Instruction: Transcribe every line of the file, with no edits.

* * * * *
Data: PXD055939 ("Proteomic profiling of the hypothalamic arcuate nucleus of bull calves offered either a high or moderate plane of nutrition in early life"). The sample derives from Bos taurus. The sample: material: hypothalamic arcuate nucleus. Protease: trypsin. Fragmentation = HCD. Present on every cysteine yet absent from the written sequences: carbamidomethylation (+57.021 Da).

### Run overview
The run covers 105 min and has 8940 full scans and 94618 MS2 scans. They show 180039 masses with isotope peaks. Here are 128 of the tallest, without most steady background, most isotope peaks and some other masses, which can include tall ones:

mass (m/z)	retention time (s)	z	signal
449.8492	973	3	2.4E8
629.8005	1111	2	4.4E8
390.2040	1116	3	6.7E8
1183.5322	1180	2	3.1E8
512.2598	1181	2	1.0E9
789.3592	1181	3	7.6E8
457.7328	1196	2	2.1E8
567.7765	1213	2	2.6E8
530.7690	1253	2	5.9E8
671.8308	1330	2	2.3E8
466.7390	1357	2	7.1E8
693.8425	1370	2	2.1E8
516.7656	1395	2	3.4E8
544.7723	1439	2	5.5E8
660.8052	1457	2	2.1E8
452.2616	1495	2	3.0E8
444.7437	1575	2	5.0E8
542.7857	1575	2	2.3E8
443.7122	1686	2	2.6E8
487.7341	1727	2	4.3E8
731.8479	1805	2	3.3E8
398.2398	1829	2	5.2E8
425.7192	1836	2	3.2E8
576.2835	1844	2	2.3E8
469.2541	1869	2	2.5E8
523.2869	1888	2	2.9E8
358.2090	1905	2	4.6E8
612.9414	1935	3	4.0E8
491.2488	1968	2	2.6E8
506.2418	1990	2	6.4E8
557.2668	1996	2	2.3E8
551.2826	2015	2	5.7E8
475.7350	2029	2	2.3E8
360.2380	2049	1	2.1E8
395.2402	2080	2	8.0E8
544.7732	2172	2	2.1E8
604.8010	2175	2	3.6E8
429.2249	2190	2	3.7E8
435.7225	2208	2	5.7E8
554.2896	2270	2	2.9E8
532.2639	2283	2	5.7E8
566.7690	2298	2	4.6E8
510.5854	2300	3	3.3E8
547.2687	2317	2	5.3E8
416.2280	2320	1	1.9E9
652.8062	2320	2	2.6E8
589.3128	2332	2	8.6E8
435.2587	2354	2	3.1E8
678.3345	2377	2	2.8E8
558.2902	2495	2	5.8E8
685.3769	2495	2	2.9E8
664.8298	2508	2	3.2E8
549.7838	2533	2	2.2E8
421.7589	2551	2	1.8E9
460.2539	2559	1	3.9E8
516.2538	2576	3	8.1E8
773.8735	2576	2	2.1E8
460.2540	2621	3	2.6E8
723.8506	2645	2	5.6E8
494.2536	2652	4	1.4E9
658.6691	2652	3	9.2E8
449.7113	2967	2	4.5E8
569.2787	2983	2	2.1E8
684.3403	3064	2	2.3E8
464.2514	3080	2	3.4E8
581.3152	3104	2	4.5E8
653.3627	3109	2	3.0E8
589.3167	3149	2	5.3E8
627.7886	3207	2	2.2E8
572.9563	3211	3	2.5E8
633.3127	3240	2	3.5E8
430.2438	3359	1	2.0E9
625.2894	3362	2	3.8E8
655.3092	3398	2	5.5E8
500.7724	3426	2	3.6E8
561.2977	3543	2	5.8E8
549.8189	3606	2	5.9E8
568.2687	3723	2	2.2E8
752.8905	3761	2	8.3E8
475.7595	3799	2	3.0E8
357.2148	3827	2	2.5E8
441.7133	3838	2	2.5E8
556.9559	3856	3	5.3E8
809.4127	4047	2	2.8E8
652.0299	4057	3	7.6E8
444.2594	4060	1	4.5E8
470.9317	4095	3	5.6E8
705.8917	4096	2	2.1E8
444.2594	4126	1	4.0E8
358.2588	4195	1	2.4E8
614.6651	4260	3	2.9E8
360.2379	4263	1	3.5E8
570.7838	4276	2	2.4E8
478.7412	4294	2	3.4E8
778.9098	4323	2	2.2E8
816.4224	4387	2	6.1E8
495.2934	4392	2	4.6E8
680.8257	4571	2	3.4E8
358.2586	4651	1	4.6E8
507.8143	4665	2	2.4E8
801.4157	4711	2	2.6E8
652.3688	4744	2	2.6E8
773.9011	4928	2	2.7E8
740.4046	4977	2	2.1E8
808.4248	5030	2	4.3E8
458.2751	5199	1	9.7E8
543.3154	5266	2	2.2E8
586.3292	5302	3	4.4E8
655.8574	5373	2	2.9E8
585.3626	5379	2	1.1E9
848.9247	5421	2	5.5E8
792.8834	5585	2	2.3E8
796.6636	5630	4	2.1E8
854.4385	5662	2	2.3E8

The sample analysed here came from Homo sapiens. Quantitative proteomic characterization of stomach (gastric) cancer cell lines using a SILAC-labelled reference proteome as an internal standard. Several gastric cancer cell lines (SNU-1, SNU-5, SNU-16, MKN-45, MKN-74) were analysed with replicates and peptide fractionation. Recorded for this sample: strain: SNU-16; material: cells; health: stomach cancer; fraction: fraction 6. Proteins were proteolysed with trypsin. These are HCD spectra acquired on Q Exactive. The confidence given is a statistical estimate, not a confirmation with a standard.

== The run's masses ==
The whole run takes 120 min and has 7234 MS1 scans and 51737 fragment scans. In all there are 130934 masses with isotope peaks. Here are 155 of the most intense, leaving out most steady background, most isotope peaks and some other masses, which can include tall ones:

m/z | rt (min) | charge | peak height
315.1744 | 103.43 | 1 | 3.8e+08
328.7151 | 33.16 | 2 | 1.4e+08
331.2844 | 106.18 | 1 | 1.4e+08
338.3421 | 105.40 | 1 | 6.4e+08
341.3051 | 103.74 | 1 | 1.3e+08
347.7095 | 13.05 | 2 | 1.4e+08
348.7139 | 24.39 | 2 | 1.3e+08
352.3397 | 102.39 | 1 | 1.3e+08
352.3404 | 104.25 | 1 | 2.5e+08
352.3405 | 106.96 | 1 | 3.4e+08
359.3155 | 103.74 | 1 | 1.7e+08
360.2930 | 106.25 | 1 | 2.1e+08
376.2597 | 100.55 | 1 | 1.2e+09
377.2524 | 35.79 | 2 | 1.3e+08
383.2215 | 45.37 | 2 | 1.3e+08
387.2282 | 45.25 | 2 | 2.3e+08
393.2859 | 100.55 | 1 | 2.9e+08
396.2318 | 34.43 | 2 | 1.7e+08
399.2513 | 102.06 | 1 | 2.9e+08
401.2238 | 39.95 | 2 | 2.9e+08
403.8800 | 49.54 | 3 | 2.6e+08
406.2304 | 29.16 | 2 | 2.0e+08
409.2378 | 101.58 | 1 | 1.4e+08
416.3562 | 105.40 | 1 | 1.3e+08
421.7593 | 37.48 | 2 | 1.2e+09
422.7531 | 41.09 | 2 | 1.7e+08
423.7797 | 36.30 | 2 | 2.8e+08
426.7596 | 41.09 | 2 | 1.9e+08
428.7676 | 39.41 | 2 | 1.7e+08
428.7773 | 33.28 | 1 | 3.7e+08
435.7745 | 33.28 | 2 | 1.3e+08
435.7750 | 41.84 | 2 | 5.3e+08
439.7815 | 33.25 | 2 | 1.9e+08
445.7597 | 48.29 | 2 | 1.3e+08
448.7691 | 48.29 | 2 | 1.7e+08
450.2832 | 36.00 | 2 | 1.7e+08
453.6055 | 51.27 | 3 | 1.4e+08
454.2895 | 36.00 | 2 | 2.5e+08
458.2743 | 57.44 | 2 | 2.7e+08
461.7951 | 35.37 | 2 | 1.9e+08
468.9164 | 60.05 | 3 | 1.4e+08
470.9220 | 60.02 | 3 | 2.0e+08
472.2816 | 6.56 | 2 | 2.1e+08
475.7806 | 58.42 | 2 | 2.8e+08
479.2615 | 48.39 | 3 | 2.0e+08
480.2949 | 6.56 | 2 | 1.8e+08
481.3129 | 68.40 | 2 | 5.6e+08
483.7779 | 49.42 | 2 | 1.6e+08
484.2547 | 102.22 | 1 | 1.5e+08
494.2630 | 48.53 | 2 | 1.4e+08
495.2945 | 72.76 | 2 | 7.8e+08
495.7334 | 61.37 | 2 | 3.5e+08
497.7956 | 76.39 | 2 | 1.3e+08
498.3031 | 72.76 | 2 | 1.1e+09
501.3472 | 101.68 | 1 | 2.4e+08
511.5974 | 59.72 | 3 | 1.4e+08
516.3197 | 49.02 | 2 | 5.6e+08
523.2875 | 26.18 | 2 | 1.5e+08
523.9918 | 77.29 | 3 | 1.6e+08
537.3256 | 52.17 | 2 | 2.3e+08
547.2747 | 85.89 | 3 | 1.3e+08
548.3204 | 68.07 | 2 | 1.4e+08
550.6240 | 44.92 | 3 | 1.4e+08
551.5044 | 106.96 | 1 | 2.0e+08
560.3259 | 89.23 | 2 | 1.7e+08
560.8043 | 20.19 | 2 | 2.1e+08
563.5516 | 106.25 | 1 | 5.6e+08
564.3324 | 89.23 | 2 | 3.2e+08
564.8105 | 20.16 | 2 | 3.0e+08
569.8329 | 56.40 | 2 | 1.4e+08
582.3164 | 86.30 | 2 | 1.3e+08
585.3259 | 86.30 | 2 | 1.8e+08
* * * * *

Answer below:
Data: PXD055939 ("Proteomic profiling of the hypothalamic arcuate nucleus of bull calves offered either a high or moderate plane of nutrition in early life"). The sample derives from Bos taurus. The sample: material: hypothalamic arcuate nucleus. Protease: trypsin. Fragmentation = HCD. Present on every cysteine yet absent from the written sequences: carbamidomethylation (+57.021 Da).

### Run overview
The run covers 105 min and has 8940 full scans and 94618 MS2 scans. They show 180039 masses with isotope peaks. Here are 128 of the tallest, without most steady background, most isotope peaks and some other masses, which can include tall ones:

mass (m/z)	retention time (s)	z	signal
449.8492	973	3	2.4E8
629.8005	1111	2	4.4E8
390.2040	1116	3	6.7E8
1183.5322	1180	2	3.1E8
512.2598	1181	2	1.0E9
789.3592	1181	3	7.6E8
457.7328	1196	2	2.1E8
567.7765	1213	2	2.6E8
530.7690	1253	2	5.9E8
671.8308	1330	2	2.3E8
466.7390	1357	2	7.1E8
693.8425	1370	2	2.1E8
516.7656	1395	2	3.4E8
544.7723	1439	2	5.5E8
660.8052	1457	2	2.1E8
452.2616	1495	2	3.0E8
444.7437	1575	2	5.0E8
542.7857	1575	2	2.3E8
443.7122	1686	2	2.6E8
487.7341	1727	2	4.3E8
731.8479	1805	2	3.3E8
398.2398	1829	2	5.2E8
425.7192	1836	2	3.2E8
576.2835	1844	2	2.3E8
469.2541	1869	2	2.5E8
523.2869	1888	2	2.9E8
358.2090	1905	2	4.6E8
612.9414	1935	3	4.0E8
491.2488	1968	2	2.6E8
506.2418	1990	2	6.4E8
557.2668	1996	2	2.3E8
551.2826	2015	2	5.7E8
475.7350	2029	2	2.3E8
360.2380	2049	1	2.1E8
395.2402	2080	2	8.0E8
544.7732	2172	2	2.1E8
604.8010	2175	2	3.6E8
429.2249	2190	2	3.7E8
435.7225	2208	2	5.7E8
554.2896	2270	2	2.9E8
532.2639	2283	2	5.7E8
566.7690	2298	2	4.6E8
510.5854	2300	3	3.3E8
547.2687	2317	2	5.3E8
416.2280	2320	1	1.9E9
652.8062	2320	2	2.6E8
589.3128	2332	2	8.6E8
435.2587	2354	2	3.1E8
678.3345	2377	2	2.8E8
558.2902	2495	2	5.8E8
685.3769	2495	2	2.9E8
664.8298	2508	2	3.2E8
549.7838	2533	2	2.2E8
421.7589	2551	2	1.8E9
460.2539	2559	1	3.9E8
516.2538	2576	3	8.1E8
773.8735	2576	2	2.1E8
460.2540	2621	3	2.6E8
723.8506	2645	2	5.6E8
494.2536	2652	4	1.4E9
658.6691	2652	3	9.2E8
449.7113	2967	2	4.5E8
569.2787	2983	2	2.1E8
684.3403	3064	2	2.3E8
464.2514	3080	2	3.4E8
581.3152	3104	2	4.5E8
653.3627	3109	2	3.0E8
589.3167	3149	2	5.3E8
627.7886	3207	2	2.2E8
572.9563	3211	3	2.5E8
633.3127	3240	2	3.5E8
430.2438	3359	1	2.0E9
625.2894	3362	2	3.8E8
655.3092	3398	2	5.5E8
500.7724	3426	2	3.6E8
561.2977	3543	2	5.8E8
549.8189	3606	2	5.9E8
568.2687	3723	2	2.2E8
752.8905	3761	2	8.3E8
475.7595	3799	2	3.0E8
357.2148	3827	2	2.5E8
441.7133	3838	2	2.5E8
556.9559	3856	3	5.3E8
809.4127	4047	2	2.8E8
652.0299	4057	3	7.6E8
444.2594	4060	1	4.5E8
470.9317	4095	3	5.6E8
705.8917	4096	2	2.1E8
444.2594	4126	1	4.0E8
358.2588	4195	1	2.4E8
614.6651	4260	3	2.9E8
360.2379	4263	1	3.5E8
570.7838	4276	2	2.4E8
478.7412	4294	2	3.4E8
778.9098	4323	2	2.2E8
816.4224	4387	2	6.1E8
495.2934	4392	2	4.6E8
680.8257	4571	2	3.4E8
358.2586	4651	1	4.6E8
507.8143	4665	2	2.4E8
801.4157	4711	2	2.6E8
652.3688	4744	2	2.6E8
773.9011	4928	2	2.7E8
740.4046	4977	2	2.1E8
808.4248	5030	2	4.3E8
458.2751	5199	1	9.7E8
543.3154	5266	2	2.2E8
586.3292	5302	3	4.4E8
655.8574	5373	2	2.9E8
585.3626	5379	2	1.1E9
848.9247	5421	2	5.5E8
792.8834	5585	2	2.3E8
796.6636	5630	4	2.1E8
854.4385	5662	2	2.3E8

The sample analysed here came from Homo sapiens. Quantitative proteomic characterization of stomach (gastric) cancer cell lines using a SILAC-labelled reference proteome as an internal standard. Several gastric cancer cell lines (SNU-1, SNU-5, SNU-16, MKN-45, MKN-74) were analysed with replicates and peptide fractionation. Recorded for this sample: strain: SNU-16; material: cells; health: stomach cancer; fraction: fraction 6. Proteins were proteolysed with trypsin. These are HCD spectra acquired on Q Exactive. The confidence given is a statistical estimate, not a confirmation with a standard.

== The run's masses ==
The whole run takes 120 min and has 7234 MS1 scans and 51737 fragment scans. In all there are 130934 masses with isotope peaks. Here are 155 of the most intense, leaving out most steady background, most isotope peaks and some other masses, which can include tall ones:

m/z | rt (min) | charge | peak height
315.1744 | 103.43 | 1 | 3.8e+08
328.7151 | 33.16 | 2 | 1.4e+08
331.2844 | 106.18 | 1 | 1.4e+08
338.3421 | 105.40 | 1 | 6.4e+08
341.3051 | 103.74 | 1 | 1.3e+08
347.7095 | 13.05 | 2 | 1.4e+08
348.7139 | 24.39 | 2 | 1.3e+08
352.3397 | 102.39 | 1 | 1.3e+08
352.3404 | 104.25 | 1 | 2.5e+08
352.3405 | 106.96 | 1 | 3.4e+08
359.3155 | 103.74 | 1 | 1.7e+08
360.2930 | 106.25 | 1 | 2.1e+08
376.2597 | 100.55 | 1 | 1.2e+09
377.2524 | 35.79 | 2 | 1.3e+08
383.2215 | 45.37 | 2 | 1.3e+08
387.2282 | 45.25 | 2 | 2.3e+08
393.2859 | 100.55 | 1 | 2.9e+08
396.2318 | 34.43 | 2 | 1.7e+08
399.2513 | 102.06 | 1 | 2.9e+08
401.2238 | 39.95 | 2 | 2.9e+08
403.8800 | 49.54 | 3 | 2.6e+08
406.2304 | 29.16 | 2 | 2.0e+08
409.2378 | 101.58 | 1 | 1.4e+08
416.3562 | 105.40 | 1 | 1.3e+08
421.7593 | 37.48 | 2 | 1.2e+09
422.7531 | 41.09 | 2 | 1.7e+08
423.7797 | 36.30 | 2 | 2.8e+08
426.7596 | 41.09 | 2 | 1.9e+08
428.7676 | 39.41 | 2 | 1.7e+08
428.7773 | 33.28 | 1 | 3.7e+08
435.7745 | 33.28 | 2 | 1.3e+08
435.7750 | 41.84 | 2 | 5.3e+08
439.7815 | 33.25 | 2 | 1.9e+08
445.7597 | 48.29 | 2 | 1.3e+08
448.7691 | 48.29 | 2 | 1.7e+08
450.2832 | 36.00 | 2 | 1.7e+08
453.6055 | 51.27 | 3 | 1.4e+08
454.2895 | 36.00 | 2 | 2.5e+08
458.2743 | 57.44 | 2 | 2.7e+08
461.7951 | 35.37 | 2 | 1.9e+08
468.9164 | 60.05 | 3 | 1.4e+08
470.9220 | 60.02 | 3 | 2.0e+08
472.2816 | 6.56 | 2 | 2.1e+08
475.7806 | 58.42 | 2 | 2.8e+08
479.2615 | 48.39 | 3 | 2.0e+08
480.2949 | 6.56 | 2 | 1.8e+08
481.3129 | 68.40 | 2 | 5.6e+08
483.7779 | 49.42 | 2 | 1.6e+08
484.2547 | 102.22 | 1 | 1.5e+08
494.2630 | 48.53 | 2 | 1.4e+08
495.2945 | 72.76 | 2 | 7.8e+08
495.7334 | 61.37 | 2 | 3.5e+08
497.7956 | 76.39 | 2 | 1.3e+08
498.3031 | 72.76 | 2 | 1.1e+09
501.3472 | 101.68 | 1 | 2.4e+08
511.5974 | 59.72 | 3 | 1.4e+08
516.3197 | 49.02 | 2 | 5.6e+08
523.2875 | 26.18 | 2 | 1.5e+08
523.9918 | 77.29 | 3 | 1.6e+08
537.3256 | 52.17 | 2 | 2.3e+08
547.2747 | 85.89 | 3 | 1.3e+08
548.3204 | 68.07 | 2 | 1.4e+08
550.6240 | 44.92 | 3 | 1.4e+08
551.5044 | 106.96 | 1 | 2.0e+08
560.3259 | 89.23 | 2 | 1.7e+08
560.8043 | 20.19 | 2 | 2.1e+08
563.5516 | 106.25 | 1 | 5.6e+08
564.3324 | 89.23 | 2 | 3.2e+08
564.8105 | 20.16 | 2 | 3.0e+08
569.8329 | 56.40 | 2 | 1.4e+08
582.3164 | 86.30 | 2 | 1.3e+08
585.3259 | 86.30 | 2 | 1.8e+08